Acute MI

Patient Weight (kg)

Tenecteplase Dose (mg)



≥60 to <70


≥70 to <80


≥80 to <90




Prescribing Limits


Acute MI

Total dose should not exceed 50 mg.1

Cautions for Tenecteplase


  • Active internal bleeding.1

  • History of cerebrovascular accident.1

  • Recent (within 2 months) intracranial or intraspinal surgery or trauma.1

  • Intracranial neoplasm.1

  • Intracranial vascular disease (i.e., arteriovenous malformation, aneurysm).1

  • Known bleeding diathesis.1

  • Severe uncontrolled hypertension.1



Effects on Hemostasis

Possible bleeding involving internal bleeding at intracranial or retroperitoneal sites or bleeding from the GI, GU, or respiratory tract.1 Superficial or surface bleeding at vascular puncture and access sites (e.g., venous cutdowns, arterial punctures) or sites of recent surgical intervention also may occur.1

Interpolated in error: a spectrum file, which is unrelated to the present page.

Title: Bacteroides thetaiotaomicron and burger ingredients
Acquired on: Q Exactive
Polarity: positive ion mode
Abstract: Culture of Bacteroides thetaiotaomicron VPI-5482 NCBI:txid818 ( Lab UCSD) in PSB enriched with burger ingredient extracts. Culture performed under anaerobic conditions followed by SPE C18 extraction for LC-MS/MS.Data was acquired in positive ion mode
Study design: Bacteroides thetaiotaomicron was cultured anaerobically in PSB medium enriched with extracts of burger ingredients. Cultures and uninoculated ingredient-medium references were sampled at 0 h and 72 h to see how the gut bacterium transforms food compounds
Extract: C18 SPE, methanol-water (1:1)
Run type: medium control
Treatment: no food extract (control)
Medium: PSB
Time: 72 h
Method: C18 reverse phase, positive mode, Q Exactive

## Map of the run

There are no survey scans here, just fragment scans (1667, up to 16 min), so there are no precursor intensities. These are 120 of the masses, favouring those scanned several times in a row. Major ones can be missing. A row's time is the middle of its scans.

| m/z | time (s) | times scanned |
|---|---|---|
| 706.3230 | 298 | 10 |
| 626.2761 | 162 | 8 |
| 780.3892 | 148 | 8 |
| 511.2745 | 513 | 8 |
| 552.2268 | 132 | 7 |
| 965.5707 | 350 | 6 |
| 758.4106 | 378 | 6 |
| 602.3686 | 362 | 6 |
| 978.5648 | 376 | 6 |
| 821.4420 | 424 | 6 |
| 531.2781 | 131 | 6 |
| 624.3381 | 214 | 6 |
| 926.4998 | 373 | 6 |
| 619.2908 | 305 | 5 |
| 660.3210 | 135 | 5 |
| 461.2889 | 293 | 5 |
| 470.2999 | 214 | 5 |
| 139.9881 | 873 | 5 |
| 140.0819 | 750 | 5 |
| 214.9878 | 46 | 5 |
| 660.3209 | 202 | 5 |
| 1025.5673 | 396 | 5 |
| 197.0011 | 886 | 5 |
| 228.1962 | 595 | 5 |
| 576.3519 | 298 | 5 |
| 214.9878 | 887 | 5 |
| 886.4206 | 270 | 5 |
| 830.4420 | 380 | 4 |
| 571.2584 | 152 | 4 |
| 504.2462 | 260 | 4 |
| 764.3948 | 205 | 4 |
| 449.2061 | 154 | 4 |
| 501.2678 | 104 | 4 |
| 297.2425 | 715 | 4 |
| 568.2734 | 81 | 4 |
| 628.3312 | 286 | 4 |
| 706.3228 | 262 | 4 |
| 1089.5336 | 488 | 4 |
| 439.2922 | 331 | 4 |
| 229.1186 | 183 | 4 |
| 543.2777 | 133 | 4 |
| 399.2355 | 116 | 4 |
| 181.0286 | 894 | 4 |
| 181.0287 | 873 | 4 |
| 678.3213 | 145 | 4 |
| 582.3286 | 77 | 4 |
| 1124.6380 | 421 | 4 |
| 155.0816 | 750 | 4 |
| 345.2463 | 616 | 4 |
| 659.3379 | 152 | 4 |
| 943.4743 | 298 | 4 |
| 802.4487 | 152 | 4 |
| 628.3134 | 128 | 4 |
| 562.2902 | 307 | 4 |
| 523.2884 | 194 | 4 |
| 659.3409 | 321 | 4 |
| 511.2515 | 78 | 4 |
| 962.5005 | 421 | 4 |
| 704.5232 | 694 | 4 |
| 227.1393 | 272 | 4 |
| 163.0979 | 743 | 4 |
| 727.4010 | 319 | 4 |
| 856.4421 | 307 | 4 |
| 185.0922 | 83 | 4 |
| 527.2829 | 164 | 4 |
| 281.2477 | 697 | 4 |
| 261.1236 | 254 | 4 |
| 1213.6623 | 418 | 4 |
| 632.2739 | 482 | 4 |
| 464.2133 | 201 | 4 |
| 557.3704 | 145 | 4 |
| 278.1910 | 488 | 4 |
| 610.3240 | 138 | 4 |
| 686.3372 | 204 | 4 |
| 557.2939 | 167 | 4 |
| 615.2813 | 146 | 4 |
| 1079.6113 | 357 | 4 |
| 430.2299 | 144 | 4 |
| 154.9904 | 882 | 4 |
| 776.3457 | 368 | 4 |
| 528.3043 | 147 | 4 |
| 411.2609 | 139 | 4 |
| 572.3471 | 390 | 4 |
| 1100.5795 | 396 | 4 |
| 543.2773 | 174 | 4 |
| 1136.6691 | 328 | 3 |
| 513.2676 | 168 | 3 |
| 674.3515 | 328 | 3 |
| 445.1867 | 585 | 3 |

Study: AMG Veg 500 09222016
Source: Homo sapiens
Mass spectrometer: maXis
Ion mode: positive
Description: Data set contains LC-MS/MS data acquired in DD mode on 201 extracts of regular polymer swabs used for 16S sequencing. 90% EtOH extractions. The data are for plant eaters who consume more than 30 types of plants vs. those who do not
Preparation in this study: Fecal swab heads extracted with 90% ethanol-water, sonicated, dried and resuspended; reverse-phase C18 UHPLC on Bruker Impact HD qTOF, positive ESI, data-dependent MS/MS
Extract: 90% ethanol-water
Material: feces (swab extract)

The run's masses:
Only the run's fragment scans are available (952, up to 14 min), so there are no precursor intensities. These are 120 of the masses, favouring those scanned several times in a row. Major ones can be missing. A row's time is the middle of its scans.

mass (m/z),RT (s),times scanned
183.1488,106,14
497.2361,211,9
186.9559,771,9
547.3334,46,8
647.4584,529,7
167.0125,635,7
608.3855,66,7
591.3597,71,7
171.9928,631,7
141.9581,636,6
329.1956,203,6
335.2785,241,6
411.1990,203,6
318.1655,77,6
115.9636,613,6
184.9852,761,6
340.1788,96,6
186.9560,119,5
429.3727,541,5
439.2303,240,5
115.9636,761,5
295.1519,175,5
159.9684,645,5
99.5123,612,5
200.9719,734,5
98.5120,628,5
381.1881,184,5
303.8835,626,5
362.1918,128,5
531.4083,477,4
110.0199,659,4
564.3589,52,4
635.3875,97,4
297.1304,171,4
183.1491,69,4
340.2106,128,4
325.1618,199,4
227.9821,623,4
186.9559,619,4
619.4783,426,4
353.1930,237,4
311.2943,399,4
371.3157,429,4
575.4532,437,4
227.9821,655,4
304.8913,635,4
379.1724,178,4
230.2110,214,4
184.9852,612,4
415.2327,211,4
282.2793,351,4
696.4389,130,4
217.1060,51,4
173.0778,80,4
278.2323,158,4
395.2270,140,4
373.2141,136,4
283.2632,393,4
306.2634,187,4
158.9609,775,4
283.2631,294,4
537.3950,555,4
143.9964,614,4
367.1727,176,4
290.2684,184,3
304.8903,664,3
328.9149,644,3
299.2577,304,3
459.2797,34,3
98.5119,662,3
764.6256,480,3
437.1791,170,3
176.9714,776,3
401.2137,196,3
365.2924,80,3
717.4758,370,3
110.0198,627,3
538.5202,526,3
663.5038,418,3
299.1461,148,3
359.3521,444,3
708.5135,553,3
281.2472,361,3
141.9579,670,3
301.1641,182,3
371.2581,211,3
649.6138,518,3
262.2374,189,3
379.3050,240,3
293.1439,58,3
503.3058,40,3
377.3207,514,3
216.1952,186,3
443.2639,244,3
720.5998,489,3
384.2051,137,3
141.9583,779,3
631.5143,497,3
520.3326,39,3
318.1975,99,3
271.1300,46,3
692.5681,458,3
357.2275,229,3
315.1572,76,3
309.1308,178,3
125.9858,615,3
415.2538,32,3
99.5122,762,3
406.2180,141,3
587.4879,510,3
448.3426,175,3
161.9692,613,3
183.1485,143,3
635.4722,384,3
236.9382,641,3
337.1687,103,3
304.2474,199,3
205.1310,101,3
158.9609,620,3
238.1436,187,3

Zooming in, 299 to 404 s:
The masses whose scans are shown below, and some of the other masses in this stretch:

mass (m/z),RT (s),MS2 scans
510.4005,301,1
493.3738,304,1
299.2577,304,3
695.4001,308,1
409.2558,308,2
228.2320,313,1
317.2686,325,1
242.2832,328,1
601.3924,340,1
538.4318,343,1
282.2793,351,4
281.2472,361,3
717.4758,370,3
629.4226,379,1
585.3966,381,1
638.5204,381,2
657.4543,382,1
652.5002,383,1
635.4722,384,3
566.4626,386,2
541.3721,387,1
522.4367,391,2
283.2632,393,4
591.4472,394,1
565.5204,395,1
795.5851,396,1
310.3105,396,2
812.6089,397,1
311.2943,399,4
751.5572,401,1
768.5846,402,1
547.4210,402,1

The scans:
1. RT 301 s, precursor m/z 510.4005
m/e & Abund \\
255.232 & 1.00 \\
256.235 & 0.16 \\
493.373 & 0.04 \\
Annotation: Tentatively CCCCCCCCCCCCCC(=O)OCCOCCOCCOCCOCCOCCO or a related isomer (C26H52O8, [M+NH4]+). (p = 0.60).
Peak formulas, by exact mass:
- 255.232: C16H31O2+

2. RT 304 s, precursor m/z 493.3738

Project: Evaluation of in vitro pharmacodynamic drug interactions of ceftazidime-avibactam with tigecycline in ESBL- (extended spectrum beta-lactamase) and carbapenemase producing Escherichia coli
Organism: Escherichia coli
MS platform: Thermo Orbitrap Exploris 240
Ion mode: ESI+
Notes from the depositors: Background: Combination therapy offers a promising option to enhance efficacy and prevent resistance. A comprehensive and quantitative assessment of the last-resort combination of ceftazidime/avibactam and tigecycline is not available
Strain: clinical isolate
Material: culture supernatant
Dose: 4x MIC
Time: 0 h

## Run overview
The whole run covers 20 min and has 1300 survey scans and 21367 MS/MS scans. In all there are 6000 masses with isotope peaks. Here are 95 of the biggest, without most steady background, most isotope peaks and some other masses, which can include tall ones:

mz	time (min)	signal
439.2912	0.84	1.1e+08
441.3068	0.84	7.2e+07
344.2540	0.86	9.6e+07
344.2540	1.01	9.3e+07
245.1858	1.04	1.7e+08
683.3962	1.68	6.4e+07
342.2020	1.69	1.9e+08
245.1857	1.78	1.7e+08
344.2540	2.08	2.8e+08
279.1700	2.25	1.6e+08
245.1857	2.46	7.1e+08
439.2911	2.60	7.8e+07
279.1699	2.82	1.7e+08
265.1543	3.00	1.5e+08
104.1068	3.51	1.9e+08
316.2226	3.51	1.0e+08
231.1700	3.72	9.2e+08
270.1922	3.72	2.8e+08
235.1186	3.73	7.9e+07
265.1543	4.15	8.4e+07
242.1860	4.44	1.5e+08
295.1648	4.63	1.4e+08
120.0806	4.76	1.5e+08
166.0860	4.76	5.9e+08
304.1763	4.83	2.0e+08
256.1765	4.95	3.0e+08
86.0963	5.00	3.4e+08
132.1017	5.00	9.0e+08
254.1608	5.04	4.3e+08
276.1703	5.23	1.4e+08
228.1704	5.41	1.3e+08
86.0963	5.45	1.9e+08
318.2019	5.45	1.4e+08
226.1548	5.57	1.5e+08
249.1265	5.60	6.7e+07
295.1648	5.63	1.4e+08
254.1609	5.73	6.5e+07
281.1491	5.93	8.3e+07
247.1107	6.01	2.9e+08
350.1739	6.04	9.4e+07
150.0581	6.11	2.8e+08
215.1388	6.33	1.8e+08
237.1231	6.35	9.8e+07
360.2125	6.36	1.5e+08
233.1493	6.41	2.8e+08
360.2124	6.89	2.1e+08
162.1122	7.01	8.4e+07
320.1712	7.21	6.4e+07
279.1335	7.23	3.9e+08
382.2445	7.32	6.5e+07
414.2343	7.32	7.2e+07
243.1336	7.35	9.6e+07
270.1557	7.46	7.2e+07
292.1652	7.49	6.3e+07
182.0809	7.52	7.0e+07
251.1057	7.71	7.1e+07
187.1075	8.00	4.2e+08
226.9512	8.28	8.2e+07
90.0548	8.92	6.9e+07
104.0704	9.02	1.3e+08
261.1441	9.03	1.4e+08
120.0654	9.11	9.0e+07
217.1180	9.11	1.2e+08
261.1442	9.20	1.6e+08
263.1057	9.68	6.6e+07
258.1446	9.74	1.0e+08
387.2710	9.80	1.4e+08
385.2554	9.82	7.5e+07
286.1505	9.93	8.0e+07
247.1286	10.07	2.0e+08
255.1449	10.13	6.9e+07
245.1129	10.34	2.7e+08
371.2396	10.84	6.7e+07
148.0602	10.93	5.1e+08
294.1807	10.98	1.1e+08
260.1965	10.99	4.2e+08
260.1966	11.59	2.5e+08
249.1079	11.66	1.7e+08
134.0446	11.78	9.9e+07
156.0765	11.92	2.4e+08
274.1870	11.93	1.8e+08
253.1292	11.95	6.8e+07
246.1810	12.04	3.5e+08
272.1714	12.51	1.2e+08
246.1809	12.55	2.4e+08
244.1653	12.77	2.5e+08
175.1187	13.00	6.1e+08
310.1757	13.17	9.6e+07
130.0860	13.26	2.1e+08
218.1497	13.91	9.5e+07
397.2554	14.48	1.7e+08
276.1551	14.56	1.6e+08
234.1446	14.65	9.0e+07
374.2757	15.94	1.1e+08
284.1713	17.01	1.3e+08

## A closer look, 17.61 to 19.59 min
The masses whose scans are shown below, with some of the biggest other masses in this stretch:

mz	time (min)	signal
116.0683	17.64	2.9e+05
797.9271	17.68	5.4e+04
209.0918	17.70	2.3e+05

Weigh increased risks of therapy against anticipated benefits in patients with recent major surgery (e.g., CABG), obstetric delivery, organ biopsy, previous puncture of noncompressible vessels, cerebrovascular disease, hypertension (SBP ≥180 mm Hg and/or DBP ≥110 mm Hg), hemostatic defects (e.g., secondary to severe hepatic or renal disease), recent GI (active peptic ulcer) or GU bleeding, or recent trauma.1 527 Also, weigh risks against benefits of therapy in patients with diabetic hemorrhagic retinopathy or other hemorrhagic ophthalmic conditions.1 Weigh risks against benefits in patients receiving concurrent oral anticoagulant therapy (e.g., warfarin) or recent therapy with platelet glycoprotein (GP IIb/IIIa) inhibitors.1 527 Weigh risks against benefits in patients with any condition in which bleeding constitutes a substantial hazard or would be particularly difficult to manage because of its location.1